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Coke fails to disclose use of artificial flavoring and/or chemical preservatives, claims lawsuit

Judge allows class action lawsuit vs Coca-Cola over ‘artificial’ phosphoric acid to proceed, but admonishes money-grabbing plaintiffs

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By Elaine Watson+

27-Aug-2014
Last updated on 27-Aug-2014 at 17:59 GMT

Coca-Cola: 'As we have maintained all along, these meritless lawsuits are a play by class action lawyers to profit under the pretense of protecting people'
Coca-Cola: 'As we have maintained all along, these meritless lawsuits are a play by class action lawyers to profit under the pretense of protecting people'

A class action lawsuit alleging that Coca-Cola misrepresents its flagship product as being free from added preservatives and artificial flavors, has been allowed to proceed by a judge in California.  

But while he allowed most claims in the case to proceed, US district judge Jeffrey White also admonished the plaintiffs “to the extent they view this case, or the related cases, as an opportunity to settle a class action and obtain a large sum of attorneys’ fees”.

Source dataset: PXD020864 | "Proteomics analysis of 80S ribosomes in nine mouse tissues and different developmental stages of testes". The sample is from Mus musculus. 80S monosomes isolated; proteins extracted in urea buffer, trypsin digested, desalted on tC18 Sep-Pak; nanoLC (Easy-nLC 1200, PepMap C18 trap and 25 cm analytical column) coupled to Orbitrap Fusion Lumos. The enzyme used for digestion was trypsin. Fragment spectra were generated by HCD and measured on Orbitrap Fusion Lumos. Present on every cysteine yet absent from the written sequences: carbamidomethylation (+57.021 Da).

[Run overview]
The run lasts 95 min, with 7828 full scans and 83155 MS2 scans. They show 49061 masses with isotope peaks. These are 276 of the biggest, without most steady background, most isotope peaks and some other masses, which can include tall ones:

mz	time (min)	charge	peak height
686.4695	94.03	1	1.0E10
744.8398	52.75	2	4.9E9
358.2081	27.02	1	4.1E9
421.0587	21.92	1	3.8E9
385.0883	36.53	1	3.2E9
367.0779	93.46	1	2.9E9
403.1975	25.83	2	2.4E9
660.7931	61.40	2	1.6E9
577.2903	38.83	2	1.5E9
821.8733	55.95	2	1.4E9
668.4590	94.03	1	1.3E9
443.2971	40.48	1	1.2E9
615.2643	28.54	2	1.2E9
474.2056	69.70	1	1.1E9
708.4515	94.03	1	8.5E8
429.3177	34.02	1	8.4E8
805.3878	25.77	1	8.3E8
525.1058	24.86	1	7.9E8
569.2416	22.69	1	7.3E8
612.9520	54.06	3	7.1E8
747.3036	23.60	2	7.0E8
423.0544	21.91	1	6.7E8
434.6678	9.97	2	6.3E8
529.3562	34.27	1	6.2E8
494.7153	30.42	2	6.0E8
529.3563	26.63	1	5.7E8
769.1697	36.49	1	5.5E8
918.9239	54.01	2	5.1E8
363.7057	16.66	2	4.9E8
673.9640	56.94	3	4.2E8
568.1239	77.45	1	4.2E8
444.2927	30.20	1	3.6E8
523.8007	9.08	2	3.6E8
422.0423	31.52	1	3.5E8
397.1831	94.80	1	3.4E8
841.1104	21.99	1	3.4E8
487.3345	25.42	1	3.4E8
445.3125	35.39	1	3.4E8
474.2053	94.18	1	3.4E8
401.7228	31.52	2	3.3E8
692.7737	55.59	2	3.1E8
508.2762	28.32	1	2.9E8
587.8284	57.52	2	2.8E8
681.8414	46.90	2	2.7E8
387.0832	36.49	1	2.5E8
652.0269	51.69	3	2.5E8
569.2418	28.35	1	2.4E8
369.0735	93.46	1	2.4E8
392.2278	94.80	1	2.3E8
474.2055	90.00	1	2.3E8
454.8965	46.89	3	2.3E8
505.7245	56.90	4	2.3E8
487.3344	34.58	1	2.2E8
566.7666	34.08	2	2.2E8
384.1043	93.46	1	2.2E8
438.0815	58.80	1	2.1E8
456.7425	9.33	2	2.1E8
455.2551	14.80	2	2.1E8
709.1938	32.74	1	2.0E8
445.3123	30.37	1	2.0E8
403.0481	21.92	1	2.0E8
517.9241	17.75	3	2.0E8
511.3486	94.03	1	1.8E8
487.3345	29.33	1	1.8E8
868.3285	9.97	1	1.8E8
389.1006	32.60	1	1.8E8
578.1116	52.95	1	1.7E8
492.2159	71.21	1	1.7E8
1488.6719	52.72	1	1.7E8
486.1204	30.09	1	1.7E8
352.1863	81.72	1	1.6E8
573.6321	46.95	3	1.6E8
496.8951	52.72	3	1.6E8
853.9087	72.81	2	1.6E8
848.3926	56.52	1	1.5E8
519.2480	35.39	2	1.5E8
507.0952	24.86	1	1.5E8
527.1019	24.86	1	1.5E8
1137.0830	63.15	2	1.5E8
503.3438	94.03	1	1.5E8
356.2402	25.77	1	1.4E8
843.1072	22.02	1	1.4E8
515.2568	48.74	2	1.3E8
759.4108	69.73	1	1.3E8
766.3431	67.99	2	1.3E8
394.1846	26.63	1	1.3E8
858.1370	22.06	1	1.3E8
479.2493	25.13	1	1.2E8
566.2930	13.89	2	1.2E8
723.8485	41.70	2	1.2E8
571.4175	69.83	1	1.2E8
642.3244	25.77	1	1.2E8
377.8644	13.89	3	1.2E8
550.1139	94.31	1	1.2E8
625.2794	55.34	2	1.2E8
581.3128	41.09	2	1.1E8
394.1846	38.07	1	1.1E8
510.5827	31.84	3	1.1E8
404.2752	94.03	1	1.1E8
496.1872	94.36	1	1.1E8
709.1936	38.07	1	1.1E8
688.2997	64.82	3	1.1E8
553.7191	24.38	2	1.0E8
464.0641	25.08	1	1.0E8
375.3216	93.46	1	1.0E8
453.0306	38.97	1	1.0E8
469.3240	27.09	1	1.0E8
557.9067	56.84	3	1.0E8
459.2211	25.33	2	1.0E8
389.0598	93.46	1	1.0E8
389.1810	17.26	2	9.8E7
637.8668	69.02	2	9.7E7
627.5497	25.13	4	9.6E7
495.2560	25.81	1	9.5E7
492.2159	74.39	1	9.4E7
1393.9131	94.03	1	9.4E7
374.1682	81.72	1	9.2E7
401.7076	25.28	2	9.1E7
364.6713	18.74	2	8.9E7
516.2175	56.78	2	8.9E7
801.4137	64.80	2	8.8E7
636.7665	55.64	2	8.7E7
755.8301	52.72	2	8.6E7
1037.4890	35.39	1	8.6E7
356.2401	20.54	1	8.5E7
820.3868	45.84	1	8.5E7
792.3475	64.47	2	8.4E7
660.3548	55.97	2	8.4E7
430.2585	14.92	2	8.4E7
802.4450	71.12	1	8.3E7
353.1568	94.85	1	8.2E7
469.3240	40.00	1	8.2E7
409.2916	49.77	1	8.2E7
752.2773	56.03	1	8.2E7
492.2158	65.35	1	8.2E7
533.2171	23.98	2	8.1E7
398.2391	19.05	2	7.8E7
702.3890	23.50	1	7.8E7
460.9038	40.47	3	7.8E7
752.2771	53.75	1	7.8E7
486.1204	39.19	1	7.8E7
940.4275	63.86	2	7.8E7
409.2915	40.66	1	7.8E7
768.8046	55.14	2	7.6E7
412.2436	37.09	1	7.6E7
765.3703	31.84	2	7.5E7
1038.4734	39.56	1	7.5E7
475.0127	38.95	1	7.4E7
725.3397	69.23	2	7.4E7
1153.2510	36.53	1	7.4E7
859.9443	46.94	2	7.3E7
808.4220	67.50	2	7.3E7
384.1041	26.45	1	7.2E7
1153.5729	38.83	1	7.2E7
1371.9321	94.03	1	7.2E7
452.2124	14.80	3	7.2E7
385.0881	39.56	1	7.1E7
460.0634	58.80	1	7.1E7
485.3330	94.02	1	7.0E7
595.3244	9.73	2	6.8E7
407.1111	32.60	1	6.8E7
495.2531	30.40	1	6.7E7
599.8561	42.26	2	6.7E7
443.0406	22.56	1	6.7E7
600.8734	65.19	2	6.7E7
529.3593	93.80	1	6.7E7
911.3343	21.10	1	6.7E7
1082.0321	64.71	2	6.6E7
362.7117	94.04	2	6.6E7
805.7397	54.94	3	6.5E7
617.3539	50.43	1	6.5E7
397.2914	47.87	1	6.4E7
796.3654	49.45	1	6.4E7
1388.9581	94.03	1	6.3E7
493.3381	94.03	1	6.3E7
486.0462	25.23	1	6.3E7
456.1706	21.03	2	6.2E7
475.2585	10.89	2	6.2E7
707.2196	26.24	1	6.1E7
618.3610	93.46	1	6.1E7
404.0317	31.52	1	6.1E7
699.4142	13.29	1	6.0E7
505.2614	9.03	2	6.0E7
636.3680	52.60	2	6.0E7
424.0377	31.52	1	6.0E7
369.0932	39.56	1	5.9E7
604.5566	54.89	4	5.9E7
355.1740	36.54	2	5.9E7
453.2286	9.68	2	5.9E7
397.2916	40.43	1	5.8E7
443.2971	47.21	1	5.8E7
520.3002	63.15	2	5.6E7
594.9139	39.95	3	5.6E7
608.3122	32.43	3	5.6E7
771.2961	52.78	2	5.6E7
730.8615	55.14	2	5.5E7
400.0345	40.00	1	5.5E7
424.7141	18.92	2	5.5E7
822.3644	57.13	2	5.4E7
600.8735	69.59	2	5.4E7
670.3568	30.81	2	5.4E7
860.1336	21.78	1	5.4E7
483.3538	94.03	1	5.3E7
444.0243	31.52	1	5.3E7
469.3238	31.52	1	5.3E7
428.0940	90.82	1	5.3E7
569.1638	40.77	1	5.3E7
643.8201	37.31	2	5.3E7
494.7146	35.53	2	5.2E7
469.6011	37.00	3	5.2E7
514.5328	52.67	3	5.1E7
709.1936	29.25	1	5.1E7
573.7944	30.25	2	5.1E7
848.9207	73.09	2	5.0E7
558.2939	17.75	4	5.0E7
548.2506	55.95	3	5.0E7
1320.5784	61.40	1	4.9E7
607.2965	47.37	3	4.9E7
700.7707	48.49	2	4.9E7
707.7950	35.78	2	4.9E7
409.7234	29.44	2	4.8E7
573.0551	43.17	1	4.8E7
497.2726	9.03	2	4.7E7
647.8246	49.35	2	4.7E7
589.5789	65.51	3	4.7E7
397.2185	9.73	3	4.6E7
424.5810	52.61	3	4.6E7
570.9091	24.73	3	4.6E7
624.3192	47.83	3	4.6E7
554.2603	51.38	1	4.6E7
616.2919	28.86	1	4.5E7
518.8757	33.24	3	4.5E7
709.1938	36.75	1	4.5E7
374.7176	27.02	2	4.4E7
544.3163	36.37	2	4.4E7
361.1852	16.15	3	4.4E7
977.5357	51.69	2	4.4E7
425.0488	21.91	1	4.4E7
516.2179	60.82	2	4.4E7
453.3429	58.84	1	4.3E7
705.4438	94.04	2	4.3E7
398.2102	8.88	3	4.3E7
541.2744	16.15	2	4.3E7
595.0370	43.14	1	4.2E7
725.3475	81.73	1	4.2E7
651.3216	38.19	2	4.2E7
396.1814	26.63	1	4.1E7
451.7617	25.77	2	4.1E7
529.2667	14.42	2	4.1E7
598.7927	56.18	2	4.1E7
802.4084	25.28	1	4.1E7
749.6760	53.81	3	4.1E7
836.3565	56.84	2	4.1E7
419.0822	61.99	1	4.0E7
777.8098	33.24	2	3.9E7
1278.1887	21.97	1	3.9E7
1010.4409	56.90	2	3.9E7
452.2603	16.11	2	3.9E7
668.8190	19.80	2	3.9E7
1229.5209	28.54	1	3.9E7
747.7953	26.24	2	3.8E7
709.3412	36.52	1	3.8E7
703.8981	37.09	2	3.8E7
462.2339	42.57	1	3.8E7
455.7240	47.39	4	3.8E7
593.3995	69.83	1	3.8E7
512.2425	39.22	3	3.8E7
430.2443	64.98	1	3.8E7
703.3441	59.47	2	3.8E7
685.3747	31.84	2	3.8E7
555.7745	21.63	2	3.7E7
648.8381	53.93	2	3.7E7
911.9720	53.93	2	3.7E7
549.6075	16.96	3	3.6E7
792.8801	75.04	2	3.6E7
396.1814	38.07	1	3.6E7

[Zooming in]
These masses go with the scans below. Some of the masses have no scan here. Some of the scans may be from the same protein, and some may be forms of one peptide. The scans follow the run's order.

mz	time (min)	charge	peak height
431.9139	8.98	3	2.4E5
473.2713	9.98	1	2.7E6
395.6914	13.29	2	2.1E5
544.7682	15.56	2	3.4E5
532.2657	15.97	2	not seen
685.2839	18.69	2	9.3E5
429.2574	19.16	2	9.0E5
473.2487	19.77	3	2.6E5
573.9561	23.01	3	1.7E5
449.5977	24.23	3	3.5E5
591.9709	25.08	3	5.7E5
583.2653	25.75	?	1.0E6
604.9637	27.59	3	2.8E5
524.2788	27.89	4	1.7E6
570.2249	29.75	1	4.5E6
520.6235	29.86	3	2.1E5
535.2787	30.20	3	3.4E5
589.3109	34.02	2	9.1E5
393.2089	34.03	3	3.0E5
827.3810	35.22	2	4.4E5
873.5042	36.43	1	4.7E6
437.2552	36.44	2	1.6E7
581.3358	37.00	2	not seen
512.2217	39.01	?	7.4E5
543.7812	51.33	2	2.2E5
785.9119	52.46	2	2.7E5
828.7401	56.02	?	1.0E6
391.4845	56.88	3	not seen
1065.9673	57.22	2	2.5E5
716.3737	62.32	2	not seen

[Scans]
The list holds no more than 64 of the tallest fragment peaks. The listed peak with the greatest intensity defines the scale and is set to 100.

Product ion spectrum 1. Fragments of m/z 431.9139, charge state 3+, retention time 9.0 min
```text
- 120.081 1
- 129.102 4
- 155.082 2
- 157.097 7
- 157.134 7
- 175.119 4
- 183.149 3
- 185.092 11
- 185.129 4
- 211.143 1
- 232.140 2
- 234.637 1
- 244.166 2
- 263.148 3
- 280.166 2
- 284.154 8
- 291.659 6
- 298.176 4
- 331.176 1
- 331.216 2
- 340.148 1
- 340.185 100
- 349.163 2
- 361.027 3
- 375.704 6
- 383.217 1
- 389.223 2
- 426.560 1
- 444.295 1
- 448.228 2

Noting that the plaintiffs' lawyers had spent "unnecessary hours" on the case, including filing a "15-page brief along with voluminous exhibits" when ordered to provide supplemental briefings about a related case, he warned: “The Court will review any request for attorneys’ fees as part of a class action settlement with close scrutiny.”

Phosphoric acid is being as an artificial flavoring and/or as a chemical preservative in Coke, claims lawsuit

The class action lawsuit - filed by plaintiffs George Engurasoff and Joshua Odgen in August 2013 - is one of several similar lawsuits* that may be consolidated into one case, and has been blasted by Coca-Cola as a cynical "play by class action lawyers to profit under the pretense of protecting people".

It accuses Coca-Cola of misrepresenting Coke as being free from added preservatives and artificial flavors, when it contains phosphoric acid, which the plaintiffs claim is used as a “man-made artificial chemical” being used as an artificial flavoring' (to “add tartness”) and as a chemical preservative (to “reduce the growth of micro-organisms”).